Volunteer Story

At the dawn of my thirties, I wanted to see the world. A genuine bicycle touring enthusiast, I took my bike in March 2016 with my friend David and we left France toward Eastern Europe, not knowing what exactly lay in store. When we arrived in Belgrade, Serbia, we realised what the situation of migrants and refugees was like. They were everywhere; in the parks, in the community centres, on the streets etc.

It was obvious that we could not sit idly by. We had to get involved in one way or another; not because everyone was doing it, but because it was needed. I just said to myself -  if I am forced to leave my house one day for political or economic reasons, I would like people on my way to help me.

There is nothing better than helping the most vulnerable, hearing their stories and being there for them without expecting anything in return. The meetings are rich and very friendly. The food distribution in the park of the Belgrade bus station normally goes well, despite the rain and heat. On the other hand, it breaks my heart to see that I can do nothing in the long run for these hundreds of migrants and refugees due to restrictive procedures and policies put in place.

This first voluntary humanitarian work made me think about a lot of things. Being a humanitarian wokrer is not a leisure activity, it is a vocation. You either have it or you don’t. You must have this little something within you as any social worker or psychologist who helps people in distress on a daily basis. Refugees/migrants/human beings are not the latest fashion trend and cannot be compared to any recently purchased item that is good to be published on Facebook. It's unfortunate that some people sometimes forget this.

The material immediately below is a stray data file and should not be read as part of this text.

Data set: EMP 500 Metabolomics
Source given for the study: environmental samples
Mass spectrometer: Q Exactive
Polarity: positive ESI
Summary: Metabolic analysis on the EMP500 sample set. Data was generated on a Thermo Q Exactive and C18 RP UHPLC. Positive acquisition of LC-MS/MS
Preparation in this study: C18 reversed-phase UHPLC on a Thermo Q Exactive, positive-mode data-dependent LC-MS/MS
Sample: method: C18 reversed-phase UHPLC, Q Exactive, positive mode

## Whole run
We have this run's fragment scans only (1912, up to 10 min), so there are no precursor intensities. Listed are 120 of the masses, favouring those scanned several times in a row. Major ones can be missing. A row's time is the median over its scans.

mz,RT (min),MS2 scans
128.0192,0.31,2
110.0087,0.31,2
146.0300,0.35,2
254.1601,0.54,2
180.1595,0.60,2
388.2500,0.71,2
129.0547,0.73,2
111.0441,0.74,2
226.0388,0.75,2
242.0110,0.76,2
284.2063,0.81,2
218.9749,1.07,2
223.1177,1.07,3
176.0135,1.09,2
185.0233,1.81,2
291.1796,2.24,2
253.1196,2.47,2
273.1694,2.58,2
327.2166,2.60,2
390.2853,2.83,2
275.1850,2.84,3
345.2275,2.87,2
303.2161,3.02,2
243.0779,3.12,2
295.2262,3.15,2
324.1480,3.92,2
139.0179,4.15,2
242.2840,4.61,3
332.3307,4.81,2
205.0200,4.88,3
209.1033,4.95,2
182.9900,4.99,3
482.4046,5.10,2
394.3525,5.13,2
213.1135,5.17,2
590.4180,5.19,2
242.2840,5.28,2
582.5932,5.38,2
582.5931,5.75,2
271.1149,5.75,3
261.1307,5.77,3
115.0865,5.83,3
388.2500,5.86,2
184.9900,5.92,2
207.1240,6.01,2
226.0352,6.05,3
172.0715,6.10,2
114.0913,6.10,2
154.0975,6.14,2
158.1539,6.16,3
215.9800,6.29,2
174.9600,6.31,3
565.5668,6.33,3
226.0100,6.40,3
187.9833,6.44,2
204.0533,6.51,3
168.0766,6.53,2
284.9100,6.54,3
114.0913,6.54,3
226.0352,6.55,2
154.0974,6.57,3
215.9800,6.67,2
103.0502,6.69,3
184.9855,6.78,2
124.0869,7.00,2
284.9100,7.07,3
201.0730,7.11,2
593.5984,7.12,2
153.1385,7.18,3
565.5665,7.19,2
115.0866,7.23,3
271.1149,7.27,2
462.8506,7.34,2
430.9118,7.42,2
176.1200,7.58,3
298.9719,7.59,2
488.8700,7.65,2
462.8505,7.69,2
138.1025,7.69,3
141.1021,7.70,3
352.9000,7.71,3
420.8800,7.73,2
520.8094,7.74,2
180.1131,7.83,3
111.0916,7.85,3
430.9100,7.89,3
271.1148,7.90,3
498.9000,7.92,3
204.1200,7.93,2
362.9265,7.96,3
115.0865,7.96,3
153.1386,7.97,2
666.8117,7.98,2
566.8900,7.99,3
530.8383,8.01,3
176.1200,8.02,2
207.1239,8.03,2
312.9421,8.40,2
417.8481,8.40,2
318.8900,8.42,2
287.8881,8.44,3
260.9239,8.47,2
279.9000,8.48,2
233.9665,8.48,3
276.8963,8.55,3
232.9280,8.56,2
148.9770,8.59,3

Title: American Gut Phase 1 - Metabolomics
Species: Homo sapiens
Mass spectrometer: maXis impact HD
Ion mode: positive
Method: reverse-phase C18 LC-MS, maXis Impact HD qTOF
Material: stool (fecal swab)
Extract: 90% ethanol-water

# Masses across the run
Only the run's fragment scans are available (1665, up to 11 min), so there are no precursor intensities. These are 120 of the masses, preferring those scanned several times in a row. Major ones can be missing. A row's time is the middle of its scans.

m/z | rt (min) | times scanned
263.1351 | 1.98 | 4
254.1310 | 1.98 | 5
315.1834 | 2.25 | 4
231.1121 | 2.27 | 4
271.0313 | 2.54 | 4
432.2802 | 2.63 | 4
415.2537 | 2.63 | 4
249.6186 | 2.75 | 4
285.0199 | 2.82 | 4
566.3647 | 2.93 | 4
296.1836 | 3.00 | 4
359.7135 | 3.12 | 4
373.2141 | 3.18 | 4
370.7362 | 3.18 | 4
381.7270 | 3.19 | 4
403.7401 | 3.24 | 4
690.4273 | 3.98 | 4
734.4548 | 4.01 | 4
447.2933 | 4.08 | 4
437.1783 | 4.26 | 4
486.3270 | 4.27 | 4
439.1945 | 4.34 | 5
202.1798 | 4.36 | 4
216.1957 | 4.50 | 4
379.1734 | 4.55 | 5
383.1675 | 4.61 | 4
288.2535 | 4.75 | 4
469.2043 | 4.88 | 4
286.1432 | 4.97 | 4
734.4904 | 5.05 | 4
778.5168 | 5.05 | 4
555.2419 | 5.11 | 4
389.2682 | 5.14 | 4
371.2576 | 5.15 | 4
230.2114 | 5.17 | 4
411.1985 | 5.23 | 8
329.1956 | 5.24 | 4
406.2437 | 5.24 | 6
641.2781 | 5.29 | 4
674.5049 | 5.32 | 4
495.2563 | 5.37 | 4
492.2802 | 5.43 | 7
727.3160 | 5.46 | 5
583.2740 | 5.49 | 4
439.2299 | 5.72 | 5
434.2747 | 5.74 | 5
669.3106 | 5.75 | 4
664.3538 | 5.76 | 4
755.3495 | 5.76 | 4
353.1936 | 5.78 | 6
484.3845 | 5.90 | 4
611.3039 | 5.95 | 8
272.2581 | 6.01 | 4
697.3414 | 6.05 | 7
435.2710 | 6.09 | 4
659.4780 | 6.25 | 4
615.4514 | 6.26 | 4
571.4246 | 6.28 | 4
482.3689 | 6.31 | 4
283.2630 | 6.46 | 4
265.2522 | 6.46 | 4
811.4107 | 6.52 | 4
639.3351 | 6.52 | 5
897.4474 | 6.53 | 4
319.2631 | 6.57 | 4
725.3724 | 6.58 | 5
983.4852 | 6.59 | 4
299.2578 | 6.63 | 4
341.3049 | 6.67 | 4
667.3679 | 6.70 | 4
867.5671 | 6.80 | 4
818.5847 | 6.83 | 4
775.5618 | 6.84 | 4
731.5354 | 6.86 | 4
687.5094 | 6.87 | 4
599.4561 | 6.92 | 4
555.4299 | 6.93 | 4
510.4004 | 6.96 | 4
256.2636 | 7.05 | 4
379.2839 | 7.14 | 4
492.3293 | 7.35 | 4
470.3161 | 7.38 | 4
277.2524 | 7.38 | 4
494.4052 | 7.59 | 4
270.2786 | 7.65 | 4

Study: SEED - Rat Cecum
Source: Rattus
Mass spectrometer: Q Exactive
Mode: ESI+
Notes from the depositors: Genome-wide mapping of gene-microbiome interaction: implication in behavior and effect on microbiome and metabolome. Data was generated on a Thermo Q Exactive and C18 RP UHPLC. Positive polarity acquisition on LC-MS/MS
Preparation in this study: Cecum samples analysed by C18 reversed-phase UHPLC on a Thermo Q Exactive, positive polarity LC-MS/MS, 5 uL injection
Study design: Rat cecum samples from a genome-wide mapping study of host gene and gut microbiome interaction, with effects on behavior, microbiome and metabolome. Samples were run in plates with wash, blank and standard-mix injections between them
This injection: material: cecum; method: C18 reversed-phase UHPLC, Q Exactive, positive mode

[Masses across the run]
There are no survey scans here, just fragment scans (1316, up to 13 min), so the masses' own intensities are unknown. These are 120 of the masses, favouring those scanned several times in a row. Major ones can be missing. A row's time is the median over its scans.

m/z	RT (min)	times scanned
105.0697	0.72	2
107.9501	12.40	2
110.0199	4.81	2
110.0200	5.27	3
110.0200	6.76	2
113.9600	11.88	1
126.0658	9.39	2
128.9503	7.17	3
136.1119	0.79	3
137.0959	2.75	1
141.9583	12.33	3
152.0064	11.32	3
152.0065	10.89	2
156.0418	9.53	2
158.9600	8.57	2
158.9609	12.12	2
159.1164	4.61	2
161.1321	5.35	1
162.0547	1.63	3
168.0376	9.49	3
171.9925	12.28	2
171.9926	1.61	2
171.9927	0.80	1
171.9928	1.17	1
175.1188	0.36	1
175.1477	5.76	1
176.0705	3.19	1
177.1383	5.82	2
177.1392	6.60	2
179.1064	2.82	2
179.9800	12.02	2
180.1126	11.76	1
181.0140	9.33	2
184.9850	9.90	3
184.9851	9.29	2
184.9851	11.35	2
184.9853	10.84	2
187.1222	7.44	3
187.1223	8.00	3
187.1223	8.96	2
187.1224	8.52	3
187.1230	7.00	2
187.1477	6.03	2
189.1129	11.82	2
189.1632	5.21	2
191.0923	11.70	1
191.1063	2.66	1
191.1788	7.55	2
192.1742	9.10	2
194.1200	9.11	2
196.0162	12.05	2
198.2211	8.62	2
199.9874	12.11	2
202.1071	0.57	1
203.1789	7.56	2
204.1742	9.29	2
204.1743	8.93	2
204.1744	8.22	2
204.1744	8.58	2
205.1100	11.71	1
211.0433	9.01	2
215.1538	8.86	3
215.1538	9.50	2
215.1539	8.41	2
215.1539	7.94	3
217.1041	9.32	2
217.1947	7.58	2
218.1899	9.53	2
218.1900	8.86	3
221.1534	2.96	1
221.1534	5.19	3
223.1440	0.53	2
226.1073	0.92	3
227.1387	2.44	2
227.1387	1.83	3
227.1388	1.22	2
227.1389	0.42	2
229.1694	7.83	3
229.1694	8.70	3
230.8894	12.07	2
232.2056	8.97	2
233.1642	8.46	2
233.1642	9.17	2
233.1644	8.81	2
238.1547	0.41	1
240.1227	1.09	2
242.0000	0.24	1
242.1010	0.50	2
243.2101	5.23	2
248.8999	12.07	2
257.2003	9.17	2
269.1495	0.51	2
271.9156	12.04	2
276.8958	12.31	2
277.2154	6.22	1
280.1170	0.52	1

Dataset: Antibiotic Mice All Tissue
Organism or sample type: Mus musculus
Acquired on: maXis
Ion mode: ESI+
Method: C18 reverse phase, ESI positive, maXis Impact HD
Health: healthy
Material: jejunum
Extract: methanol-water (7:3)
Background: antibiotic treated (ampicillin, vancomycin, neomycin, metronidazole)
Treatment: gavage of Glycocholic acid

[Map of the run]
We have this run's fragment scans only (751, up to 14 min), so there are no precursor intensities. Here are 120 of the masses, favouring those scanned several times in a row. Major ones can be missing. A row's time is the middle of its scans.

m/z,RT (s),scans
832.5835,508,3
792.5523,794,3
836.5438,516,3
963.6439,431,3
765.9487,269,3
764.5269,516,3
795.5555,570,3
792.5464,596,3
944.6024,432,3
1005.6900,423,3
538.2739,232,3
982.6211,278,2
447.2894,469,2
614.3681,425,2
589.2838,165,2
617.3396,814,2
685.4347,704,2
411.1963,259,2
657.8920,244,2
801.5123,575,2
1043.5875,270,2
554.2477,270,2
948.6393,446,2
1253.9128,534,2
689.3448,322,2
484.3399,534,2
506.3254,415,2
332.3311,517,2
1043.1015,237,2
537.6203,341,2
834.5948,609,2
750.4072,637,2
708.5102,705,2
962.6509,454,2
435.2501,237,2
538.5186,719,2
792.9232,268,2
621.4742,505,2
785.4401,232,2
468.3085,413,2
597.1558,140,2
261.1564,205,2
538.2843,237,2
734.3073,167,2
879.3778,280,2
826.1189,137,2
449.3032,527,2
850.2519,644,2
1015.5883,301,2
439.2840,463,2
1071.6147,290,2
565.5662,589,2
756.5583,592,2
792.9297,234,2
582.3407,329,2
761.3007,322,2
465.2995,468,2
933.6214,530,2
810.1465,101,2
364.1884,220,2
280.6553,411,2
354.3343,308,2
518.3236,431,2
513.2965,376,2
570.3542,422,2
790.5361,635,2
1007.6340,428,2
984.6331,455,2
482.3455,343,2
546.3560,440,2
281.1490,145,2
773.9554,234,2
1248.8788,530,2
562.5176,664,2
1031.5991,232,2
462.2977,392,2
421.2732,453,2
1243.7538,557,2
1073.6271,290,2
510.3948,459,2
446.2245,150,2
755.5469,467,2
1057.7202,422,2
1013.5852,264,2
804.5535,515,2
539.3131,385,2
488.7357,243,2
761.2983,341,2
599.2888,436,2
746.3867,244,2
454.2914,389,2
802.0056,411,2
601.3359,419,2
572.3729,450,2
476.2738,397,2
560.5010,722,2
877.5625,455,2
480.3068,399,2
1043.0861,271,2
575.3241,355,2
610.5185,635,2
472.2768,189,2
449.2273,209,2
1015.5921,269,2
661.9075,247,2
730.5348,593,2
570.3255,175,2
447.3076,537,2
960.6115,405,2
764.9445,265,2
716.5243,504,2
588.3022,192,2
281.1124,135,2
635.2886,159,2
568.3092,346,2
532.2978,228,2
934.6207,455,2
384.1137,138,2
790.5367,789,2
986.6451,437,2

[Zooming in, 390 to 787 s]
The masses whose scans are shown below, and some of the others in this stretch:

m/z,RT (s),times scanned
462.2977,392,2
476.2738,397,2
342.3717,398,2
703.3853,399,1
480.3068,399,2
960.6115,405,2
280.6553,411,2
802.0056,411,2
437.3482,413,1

I waited almost 10 months before returning to humanitarian work. I chose to do it with Legis in Macedonia. In order to gain access to the Tabanovtse tranzit camp in Macedonia, we had to ask for a permit one month in advance. Not everyone can be a volunteer in Macedonia, especially not in the refugee camps. Legis accompanied us and explained to us in detail the situation of refugees in Macedonia and the functioning of the refugee camp. This was the first time for me. I appreciated Legis’ support provided to volunteers, as well as for refugees and their staff on the ground.

First observation: the Tabanovtse camp is very calm, as the majority of migrants continue their journey to Serbia or Greece. There are only around 20 refugees/migrants who have lived there for 3, 4, 6, 8 months. Our main role with the Legis team is to accompany them and be with them throughout the activities to brighten up their daily routine. During the first days, we try to get to know them better by playing cards, volleyball, ping-pong etc. We drink coffee and tea with far too much sugar. An experience that gives way to laughter, misunderstandings, fun and tears. We are also getting to know the other NGOs’ staff, whilst discussing in depth with refugees/migrants. Some people only wish to go to Western Europe. Others have no plan as they were pushed back several times at the Hungarian border by the police. Their options are limited.

How am I supposed to help them, but above all, understand their migration, their fear, their anxiety at such a dead end?

I really wish I could solve all their problems, but as miracles rarely happen these days, one can only hope that Legis continues its remarkable work on the ground by meeting the primary needs of these wonderful and uprooted human beings. A month later, we finished our volunteer work at the Tabanovtse transit camp, saying goodbye to all the dedicated workers who were there and to the twenty refugees/migrants with no future in Macedonia who hoped, without much hope, that the future will be good for them.

By: Laurie Cote Sarrazin